HANNIBAL: We evolved the ability to communicate disappointment to teach those around us good manners.
FREDDIE LOUNDS: Unfortunately, I didn’t evolve the ability to feel shame.
Another scene in which Freddie gets to be Hannibal’s problematic fave – despite her taking a paparazzi photo of Hannibal, which he actively describes as “rude,” Hannibal is visibly fond of her in this scene, and seems to enjoy the conversation.
WILL GRAHAM: You killed the bailiff during my trial.
MATTHEW BROWN: Thought it might exonerate you. I read your file often enough. Easy to recreate your work. It was so specific. Though the bailiff was a bitch to get on that stag’s head.
WILL GRAHAM: And the judge?
MATTHEW BROWN: I killed the Baliff; the judge was somebody else
This is treated as a revelation, although careful inspection of “Hassun” makes it clear from the start that the judge was Hannibal. Still, it’s useful information for Will, even if it does not come close to assuaging his anger at Hannibal, as we’ll see.
More interesting is Matthew’s boastfulness that it was easy to recreate Will’s work, not least because in fact his failure to successfully do that is why the murder failed to exonerate Will. Will does not get into this, however, instead moving straight to what it is he wanted from this meeting.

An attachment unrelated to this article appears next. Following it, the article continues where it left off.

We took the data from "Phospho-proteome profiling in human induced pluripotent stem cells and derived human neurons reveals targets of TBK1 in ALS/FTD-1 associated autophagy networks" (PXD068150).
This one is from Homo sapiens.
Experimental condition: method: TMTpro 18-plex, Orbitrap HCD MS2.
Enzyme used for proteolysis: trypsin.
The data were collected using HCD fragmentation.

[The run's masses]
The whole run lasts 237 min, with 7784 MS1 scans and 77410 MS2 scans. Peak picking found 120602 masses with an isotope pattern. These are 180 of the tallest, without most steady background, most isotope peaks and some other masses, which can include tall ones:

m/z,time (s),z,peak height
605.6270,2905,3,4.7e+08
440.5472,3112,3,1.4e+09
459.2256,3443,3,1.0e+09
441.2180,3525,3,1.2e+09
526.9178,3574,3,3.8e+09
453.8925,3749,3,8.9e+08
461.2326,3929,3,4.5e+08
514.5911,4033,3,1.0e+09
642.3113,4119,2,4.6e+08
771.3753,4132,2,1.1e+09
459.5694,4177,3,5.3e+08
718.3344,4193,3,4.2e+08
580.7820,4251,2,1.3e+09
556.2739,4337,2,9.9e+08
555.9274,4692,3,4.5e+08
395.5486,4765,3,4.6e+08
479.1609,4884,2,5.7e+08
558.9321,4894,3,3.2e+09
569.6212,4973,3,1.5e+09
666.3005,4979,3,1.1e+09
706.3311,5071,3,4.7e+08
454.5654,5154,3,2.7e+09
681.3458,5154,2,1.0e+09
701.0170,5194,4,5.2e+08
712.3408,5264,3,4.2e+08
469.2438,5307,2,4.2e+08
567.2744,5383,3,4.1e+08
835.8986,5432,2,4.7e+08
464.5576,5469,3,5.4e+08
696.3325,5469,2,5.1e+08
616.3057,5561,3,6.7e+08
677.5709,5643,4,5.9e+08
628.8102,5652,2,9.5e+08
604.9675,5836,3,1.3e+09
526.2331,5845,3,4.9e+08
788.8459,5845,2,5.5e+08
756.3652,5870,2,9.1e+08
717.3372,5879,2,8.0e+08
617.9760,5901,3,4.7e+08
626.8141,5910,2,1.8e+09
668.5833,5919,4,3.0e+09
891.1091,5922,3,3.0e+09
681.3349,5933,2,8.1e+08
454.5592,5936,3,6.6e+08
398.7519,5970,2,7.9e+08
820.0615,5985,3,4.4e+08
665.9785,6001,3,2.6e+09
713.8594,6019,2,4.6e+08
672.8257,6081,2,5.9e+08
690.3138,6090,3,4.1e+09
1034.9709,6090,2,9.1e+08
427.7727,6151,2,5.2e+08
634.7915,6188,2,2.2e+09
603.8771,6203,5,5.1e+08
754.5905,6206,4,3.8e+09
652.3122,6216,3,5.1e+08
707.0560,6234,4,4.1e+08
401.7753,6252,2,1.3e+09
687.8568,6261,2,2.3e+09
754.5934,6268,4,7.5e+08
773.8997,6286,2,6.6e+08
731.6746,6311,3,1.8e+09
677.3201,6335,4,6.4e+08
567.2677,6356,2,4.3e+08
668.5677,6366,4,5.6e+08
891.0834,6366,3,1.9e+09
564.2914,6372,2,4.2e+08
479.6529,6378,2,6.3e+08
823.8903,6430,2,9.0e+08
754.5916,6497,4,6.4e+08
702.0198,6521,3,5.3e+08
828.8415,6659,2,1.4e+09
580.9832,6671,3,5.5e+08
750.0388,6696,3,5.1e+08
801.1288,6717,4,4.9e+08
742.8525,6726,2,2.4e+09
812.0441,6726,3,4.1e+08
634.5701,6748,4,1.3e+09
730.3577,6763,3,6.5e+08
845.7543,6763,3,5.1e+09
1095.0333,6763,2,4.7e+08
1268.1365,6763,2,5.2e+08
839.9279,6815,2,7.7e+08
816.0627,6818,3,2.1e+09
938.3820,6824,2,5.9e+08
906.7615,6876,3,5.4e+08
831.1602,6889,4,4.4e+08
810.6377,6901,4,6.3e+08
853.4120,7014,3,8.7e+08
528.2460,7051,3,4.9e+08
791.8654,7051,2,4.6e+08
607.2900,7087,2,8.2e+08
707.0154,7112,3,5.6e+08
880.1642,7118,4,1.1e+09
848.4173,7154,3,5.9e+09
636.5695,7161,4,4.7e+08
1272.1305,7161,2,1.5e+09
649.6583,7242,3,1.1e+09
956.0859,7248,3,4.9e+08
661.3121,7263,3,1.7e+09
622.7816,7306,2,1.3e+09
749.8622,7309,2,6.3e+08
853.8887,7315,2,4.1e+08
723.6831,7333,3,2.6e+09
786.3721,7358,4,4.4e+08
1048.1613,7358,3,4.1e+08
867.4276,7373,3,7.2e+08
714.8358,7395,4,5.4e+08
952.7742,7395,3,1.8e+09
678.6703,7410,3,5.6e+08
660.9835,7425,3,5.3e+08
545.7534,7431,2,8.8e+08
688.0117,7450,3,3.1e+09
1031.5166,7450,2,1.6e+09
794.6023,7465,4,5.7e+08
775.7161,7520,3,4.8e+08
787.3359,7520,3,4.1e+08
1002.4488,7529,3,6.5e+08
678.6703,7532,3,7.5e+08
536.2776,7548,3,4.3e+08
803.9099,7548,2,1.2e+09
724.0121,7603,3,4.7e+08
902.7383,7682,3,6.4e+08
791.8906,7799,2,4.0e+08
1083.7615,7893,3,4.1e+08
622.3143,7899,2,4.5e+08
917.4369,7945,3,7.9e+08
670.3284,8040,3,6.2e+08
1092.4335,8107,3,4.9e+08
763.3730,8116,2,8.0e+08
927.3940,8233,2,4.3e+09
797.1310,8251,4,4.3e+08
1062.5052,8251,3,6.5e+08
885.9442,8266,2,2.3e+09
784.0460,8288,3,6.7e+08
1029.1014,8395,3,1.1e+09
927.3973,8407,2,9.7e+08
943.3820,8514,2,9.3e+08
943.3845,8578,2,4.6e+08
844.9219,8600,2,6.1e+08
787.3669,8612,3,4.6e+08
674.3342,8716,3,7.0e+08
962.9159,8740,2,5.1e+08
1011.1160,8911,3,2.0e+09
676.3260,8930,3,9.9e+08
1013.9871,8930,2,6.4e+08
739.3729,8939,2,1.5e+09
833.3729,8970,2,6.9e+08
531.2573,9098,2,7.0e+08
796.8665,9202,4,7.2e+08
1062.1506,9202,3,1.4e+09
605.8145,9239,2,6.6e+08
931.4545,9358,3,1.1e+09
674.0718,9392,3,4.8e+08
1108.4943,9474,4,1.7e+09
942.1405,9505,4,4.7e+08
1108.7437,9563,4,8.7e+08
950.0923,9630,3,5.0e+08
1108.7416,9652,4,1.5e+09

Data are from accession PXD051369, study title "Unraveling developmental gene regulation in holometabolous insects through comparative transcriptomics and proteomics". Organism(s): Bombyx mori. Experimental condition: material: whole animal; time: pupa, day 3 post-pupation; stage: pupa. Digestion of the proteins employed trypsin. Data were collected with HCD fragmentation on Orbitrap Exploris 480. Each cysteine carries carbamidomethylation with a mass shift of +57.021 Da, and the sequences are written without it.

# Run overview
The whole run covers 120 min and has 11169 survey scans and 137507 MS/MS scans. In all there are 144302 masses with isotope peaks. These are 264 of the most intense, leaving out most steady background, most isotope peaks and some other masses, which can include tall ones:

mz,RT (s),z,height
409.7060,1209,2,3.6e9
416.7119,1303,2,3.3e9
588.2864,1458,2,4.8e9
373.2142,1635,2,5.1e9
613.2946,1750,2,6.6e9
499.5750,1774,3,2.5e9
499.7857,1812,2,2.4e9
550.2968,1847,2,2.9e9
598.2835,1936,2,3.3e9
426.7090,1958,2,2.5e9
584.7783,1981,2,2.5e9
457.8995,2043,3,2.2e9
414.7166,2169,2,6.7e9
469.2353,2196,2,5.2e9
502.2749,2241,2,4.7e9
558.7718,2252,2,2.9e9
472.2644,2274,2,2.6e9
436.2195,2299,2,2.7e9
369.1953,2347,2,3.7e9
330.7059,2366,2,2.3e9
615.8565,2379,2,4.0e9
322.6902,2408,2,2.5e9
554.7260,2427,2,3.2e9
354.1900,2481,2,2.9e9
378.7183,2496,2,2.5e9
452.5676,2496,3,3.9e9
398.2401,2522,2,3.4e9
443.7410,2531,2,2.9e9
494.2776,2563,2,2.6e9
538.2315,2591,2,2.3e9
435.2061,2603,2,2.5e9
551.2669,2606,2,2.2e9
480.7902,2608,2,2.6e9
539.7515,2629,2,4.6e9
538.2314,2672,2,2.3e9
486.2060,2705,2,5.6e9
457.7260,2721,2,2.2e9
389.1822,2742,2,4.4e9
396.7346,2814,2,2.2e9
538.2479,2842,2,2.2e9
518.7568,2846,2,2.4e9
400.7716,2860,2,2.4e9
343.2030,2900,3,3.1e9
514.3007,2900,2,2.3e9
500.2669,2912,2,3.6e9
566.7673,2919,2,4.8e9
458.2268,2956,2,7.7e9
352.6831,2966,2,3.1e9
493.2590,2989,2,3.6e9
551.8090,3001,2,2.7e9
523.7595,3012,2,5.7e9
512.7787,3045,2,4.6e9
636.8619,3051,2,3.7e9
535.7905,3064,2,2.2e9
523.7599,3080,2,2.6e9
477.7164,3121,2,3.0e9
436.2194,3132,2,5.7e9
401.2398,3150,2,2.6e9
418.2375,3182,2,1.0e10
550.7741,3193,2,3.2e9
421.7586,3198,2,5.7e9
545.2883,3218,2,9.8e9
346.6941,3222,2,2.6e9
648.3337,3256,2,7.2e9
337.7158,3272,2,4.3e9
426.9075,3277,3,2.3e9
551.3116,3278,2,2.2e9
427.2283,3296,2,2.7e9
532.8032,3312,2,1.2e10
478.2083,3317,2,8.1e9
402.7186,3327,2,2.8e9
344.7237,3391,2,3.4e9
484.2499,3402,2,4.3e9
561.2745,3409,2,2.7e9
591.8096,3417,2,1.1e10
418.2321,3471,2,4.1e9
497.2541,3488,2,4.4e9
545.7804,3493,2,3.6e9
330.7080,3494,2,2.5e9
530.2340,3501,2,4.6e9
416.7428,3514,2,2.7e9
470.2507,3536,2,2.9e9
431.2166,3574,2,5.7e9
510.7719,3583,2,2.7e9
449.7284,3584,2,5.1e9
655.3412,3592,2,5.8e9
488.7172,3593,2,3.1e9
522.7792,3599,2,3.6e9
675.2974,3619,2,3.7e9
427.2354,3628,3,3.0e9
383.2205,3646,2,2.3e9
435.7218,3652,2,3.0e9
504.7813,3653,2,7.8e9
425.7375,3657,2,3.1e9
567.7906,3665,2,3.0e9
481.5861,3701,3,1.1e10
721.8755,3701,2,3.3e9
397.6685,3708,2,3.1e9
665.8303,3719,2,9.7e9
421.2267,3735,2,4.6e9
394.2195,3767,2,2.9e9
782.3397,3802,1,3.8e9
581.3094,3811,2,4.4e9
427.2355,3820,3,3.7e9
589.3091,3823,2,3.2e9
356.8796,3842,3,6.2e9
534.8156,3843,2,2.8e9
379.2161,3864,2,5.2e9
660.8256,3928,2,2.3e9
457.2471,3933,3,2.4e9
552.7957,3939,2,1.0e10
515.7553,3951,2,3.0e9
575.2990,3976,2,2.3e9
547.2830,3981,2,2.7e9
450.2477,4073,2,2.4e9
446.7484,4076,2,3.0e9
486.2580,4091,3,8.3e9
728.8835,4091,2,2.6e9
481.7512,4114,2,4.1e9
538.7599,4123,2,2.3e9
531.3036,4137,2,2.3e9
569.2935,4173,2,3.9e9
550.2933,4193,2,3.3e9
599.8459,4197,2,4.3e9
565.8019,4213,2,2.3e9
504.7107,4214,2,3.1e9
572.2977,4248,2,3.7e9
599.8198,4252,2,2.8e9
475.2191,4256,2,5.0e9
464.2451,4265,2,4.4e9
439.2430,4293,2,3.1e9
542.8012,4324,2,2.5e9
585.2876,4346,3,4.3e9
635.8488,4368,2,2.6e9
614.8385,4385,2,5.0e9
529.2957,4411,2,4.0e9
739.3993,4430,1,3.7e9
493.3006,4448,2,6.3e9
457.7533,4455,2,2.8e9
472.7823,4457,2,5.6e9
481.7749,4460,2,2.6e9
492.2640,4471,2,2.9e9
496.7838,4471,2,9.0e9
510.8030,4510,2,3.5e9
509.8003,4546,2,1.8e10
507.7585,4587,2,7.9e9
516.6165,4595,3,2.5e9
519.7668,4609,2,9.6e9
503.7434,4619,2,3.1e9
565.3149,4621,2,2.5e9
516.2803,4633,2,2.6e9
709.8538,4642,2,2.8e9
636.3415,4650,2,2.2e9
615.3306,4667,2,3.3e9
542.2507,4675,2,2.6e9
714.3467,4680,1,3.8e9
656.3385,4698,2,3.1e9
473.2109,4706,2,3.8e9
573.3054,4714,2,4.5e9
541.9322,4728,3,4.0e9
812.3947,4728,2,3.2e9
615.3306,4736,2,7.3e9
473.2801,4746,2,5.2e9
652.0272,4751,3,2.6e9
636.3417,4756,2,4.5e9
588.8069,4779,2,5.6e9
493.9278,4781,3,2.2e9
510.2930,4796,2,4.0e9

WILL GRAHAM: I need a favor.
MATTHEW BROWN: I’m always happy to do a favor for a friend. Just say the words.
WILL GRAHAM: I want you to kill Hannibal Lecter.
What is most interesting about this is that Will has enough information that it should be clear Hannibal is moving towards letting Will out. Certainly it’s clear to him by now that Hannibal killed the judge and thus prevented his execution. And the risk to Will here is considerable – indeed, this blows up in his face pretty straightforwardly. And so this move has to be taken primarily as heroic – Will is killing Hannibal because he has an opportunity to stop the Chesapeake Ripper and takes it, despite the cost.
ALANA BLOOM: Will’s not the Chesapeake Ripper.
DR. GIDEON: No, he isn’t. Not yet. All the things that make us who we are. What has to happen to change those things? So much has happened to Will Graham. He’s a changed man.
ALANA BLOOM: Maybe he’s looking for redemption.
DR. GIDEON Mr. Graham isn’t interested in redemption. But revenge, now there’s a trinket he’d value.
ALANA BLOOM: Revenge against who? He thinks he knows who killed Beverly Katz?
DR. GIDEON: For the courtesy you have always shown me, I am going to give you a gift. I’m going to give you the chance to save Will from himself.
The parallelism between Hannibal and Chilton’s treatment of their respective patients pays off as Gideon is able to understand the logic of transformation that underlies what’s happened to Will and, in an act of surprising empathy for the character, acts to help Will resist the transformation (as well as, of course, helping the show not lose its main character).
There are many reasons why Matthew’s attack on Hannibal has to fail, mostly involving the fact that you don’t have a show anymore if Hannibal goes down unsatisfyingly to a guy with only two speaking scenes in the whole show. But the fact that he so spectacularly misunderstands Hannibal as to think a crucifixion scene is an appropriate way for him to go is probably, in hindsight, the largest factor.